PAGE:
1.No person shall be deprived of life, liberty, property or of any right granted him by statute, unless matter involved first shall have been adjudicated against him upon trial conducted according to established rules regulating judicial proceedings, and it forbids condemnation without a hearing.
-- Pettit v. Penn., La.App., 180 So.2d 66, 69." Black’s Law Dictionary, 6th Edition, page 500. --
1. The theory or advocacy of federal principles for dividing powers between member units and common institutions. Unlike in a unitary state, sovereignty in federal political orders is non-centralized, often constitutionally, between at least two levels so that units at each level have final authority and can be self governing in some issue area.
-- Stanford Encyclopedia of Philosophy --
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Virginia, HB 1160: Unlawful detention of U.S. citizens; prevents any agency, etc., from assisting in investigation.
Unlawful detention of United States citizens. Prevents any agency, political subdivision, employee, or member of the military of Virginia from assisting an agency of the armed forces of the United States in the conduct of the investigation, prosecution, or detention of a United States citizen in violation of the United States Constitution, Constitution of Virginia, or any Virginia law or regulation.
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From the desk of the new law's chief sponsor, Delegate Bob Marshall:
Marshall Hails Final Passage of his bill against Illegal DetentionThanks, Bob, for denying the United States government the right to employ citizens of the Commonwealth of Virginia in the illegal act of imprisoning or killing United States citizens without due process.
Senate Votes 37-1
Legislator Urges Gov. McDonnell to Sign HB 1160 into Law as Part of the Code of Virginia
Richmond, March 8 – Delegate Bob Marshall today praised the Virginia State Senate for passing his HB 1160 to prevent Virginia’s government agencies and employees from having to take part in illegal and indefinite federal detention of United States citizens.
The action completes the Virginia General Assembly’s consideration of the legislation. Marshall (R., Manassas) urged Gov. Bob McDonnell to sign the bill into law.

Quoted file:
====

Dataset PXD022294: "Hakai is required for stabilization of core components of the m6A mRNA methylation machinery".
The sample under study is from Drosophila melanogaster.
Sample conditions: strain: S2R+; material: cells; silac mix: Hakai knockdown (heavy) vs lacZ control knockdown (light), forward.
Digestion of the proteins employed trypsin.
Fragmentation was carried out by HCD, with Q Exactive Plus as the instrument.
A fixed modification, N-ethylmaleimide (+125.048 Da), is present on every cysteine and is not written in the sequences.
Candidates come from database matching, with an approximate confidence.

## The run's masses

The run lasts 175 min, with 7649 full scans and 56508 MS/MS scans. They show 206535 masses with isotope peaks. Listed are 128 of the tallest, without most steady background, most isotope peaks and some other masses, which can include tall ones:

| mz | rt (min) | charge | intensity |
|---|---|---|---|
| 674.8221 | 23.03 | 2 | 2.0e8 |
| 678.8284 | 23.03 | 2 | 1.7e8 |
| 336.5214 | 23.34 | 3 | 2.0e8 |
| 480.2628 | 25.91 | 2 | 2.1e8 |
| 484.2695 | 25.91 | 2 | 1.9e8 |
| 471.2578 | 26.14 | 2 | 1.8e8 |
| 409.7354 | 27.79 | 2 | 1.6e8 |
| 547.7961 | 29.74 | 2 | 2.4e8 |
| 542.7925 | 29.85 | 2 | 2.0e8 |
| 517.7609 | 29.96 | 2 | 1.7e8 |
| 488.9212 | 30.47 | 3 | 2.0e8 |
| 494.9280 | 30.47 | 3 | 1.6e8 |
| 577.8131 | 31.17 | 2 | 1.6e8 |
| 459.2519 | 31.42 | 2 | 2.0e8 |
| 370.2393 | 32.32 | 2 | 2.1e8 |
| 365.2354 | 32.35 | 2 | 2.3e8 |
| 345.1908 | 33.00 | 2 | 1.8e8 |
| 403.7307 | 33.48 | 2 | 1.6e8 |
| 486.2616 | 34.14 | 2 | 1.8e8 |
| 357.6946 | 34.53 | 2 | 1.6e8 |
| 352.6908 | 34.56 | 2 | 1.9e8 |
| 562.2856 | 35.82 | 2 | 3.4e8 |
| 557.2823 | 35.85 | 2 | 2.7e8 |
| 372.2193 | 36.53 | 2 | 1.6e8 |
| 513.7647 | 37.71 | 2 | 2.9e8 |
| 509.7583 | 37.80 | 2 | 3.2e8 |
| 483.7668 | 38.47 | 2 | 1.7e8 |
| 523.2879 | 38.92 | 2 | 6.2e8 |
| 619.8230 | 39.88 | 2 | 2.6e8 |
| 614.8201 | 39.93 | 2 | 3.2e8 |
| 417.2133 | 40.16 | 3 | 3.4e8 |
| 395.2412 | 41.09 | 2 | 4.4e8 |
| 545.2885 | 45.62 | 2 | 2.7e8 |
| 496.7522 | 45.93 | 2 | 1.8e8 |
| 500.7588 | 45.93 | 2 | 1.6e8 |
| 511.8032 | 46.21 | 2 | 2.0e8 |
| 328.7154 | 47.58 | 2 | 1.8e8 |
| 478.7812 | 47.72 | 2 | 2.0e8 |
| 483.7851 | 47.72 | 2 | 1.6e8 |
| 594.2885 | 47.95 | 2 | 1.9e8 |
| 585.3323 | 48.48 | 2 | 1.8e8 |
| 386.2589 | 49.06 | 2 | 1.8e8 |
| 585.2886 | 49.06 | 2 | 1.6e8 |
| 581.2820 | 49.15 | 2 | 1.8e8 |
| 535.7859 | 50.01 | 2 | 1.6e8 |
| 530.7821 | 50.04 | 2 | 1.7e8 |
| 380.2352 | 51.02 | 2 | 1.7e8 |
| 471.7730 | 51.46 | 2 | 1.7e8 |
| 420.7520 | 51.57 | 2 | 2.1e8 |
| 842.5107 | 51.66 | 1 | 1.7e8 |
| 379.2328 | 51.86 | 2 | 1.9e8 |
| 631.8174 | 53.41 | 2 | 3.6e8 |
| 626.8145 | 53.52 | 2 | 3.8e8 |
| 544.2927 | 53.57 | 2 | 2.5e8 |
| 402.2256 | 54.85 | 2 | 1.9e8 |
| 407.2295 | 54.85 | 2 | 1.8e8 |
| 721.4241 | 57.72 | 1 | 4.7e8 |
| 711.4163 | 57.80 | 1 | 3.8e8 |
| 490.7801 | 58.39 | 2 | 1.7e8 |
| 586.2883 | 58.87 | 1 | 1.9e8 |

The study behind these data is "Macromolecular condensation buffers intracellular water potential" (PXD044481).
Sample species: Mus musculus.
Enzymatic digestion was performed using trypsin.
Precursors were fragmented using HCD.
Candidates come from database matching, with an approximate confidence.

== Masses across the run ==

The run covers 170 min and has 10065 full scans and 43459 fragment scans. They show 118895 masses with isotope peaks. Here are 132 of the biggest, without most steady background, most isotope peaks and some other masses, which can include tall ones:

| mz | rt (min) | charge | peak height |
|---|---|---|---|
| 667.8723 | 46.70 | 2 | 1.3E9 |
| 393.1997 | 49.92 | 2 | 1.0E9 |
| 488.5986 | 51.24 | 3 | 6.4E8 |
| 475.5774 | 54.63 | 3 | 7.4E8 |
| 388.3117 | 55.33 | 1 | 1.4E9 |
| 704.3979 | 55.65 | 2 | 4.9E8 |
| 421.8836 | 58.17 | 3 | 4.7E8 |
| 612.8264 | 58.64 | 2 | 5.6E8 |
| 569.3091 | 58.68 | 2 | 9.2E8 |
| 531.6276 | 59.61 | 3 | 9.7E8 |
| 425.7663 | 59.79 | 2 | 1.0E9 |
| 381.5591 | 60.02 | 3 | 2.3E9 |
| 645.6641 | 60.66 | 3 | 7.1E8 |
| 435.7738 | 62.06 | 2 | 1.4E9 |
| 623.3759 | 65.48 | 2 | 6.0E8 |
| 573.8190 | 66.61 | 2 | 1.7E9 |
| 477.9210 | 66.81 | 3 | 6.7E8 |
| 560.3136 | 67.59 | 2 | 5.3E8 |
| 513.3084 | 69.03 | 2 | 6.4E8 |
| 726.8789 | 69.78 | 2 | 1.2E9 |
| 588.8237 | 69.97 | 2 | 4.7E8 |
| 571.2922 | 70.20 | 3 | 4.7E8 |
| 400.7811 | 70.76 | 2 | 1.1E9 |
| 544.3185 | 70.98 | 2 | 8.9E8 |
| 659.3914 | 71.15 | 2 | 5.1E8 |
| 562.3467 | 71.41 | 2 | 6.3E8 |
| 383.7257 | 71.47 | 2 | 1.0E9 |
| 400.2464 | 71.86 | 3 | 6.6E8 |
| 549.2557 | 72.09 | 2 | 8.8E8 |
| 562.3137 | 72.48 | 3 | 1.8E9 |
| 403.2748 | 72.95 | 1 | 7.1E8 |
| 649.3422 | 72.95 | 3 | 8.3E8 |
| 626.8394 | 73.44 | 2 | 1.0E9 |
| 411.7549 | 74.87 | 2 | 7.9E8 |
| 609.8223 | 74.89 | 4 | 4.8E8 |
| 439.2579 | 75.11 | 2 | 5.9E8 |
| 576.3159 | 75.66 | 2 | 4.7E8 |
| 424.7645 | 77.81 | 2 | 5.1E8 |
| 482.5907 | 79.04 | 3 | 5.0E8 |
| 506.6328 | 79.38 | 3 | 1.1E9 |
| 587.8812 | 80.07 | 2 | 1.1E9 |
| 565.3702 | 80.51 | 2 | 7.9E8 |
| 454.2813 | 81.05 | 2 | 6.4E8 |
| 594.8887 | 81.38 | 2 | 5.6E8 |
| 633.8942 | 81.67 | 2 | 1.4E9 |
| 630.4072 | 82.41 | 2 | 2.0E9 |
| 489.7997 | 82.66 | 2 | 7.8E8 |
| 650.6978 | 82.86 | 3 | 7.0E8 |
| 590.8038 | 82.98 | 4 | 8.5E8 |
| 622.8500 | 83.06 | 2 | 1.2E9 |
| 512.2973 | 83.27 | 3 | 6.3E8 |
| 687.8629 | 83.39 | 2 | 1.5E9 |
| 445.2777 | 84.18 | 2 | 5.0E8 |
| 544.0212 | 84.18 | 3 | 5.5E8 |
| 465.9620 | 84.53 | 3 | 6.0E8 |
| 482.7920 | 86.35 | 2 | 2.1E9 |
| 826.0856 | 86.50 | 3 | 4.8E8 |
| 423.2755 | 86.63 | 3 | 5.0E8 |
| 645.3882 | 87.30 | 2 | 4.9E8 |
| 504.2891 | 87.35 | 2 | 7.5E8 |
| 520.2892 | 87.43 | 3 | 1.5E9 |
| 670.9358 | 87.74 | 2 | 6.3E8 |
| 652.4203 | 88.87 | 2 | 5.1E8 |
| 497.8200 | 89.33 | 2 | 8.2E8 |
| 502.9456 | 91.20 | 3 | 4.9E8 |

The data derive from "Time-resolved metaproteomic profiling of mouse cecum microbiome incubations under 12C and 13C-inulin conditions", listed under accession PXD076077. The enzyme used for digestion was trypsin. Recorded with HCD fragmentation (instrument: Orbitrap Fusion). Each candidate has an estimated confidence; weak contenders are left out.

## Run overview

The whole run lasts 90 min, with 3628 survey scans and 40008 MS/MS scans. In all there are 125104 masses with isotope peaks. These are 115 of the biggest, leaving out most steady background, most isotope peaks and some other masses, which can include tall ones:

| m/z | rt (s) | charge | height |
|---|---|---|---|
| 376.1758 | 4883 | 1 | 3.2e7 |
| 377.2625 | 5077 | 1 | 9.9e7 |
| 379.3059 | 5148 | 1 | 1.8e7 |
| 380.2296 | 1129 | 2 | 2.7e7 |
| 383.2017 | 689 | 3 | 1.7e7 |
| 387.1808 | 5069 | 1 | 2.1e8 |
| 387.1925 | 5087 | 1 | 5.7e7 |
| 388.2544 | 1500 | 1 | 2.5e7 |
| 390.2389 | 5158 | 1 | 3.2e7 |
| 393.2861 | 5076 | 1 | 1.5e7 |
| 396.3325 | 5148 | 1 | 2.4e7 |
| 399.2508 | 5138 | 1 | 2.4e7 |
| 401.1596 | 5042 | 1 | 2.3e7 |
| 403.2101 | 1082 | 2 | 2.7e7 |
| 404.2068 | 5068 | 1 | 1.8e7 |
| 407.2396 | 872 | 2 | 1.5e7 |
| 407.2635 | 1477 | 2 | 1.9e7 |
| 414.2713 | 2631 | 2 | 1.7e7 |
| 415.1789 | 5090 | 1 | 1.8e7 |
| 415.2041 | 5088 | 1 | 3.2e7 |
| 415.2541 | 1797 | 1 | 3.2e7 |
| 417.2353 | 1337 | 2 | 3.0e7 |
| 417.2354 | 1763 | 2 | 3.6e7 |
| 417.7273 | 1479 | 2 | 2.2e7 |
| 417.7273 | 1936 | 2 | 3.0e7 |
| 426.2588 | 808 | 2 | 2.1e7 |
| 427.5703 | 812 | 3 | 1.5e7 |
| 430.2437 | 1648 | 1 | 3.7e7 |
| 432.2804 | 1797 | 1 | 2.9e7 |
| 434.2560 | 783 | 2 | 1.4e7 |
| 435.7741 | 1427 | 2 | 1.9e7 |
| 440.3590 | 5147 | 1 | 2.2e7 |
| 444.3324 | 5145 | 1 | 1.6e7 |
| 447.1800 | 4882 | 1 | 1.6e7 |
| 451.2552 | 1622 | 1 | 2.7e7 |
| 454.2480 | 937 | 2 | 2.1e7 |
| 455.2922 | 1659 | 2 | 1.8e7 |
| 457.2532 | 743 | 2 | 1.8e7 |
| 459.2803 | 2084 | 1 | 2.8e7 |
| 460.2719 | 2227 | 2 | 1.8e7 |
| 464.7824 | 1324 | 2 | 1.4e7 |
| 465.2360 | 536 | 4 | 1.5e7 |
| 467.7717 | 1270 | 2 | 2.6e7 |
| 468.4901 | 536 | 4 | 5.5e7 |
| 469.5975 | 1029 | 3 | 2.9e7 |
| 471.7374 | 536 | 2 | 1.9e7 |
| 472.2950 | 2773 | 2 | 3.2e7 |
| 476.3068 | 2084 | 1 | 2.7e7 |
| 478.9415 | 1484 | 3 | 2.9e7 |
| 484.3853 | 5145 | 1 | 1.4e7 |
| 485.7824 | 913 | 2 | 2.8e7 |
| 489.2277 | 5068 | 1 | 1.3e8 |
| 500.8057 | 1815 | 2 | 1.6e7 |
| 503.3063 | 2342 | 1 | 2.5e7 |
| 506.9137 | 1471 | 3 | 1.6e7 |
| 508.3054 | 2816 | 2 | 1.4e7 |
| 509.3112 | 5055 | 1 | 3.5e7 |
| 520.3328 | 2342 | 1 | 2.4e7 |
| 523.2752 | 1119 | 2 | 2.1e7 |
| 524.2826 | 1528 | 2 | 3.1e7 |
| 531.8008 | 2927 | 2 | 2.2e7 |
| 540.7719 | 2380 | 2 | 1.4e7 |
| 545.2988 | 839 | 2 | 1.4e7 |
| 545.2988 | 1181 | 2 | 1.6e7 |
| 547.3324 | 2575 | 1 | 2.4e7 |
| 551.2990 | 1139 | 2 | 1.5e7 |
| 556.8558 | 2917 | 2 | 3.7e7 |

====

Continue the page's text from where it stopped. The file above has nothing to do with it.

“I extend heartfelt thanks to the thousands of concerned citizens who communicated with members of the Senate and the House of Delegates over the last several weeks, urging adoption of this important measure against federal violation of our precious constitutional rights,” Marshall said.
“By overwhelming votes, members of both houses of the Virginia General Assembly now have expressed themselves in their unmistakable understanding of the inviolate protections of our civil rights under the constitutions of the United States and Virginia.
“I urge Gov. McDonnell to acknowledge this outpouring of grass-roots and legislative support of HB 1160, and I urge him to add his signature to this vital protection of our sacred liberties as citizens of Virginia and the nation.”
After days of adverse legislative maneuvering triggered by unspecified reports that McDonnell “had concerns” about HB 1160, the Senate voted 37-1 to accept the bill as it was originally passed by the House on Feb. 4 by a 96-4 vote.
With today’s vote, the Senate turned away from its own version of the legislation, which contained a clarifying amendment accepted by Marshall and adopted Feb. 28 by a 38-1 vote. That amendment, however, marked the beginning of behind-the-scenes manipulation intended to scuttle HB 1160.
“Beyond doubt, the letters, telephone calls and e-mail messages in support of my bill are what carried the day,” Marshall said. “These good folks did not give up in the face of adversity, and they prevailed. Now I hope they will carry this fight further by entreating Gov. McDonnell to complete the process and sign the bill into law.” [link]
Here's to ya, man, for fighting the good fight.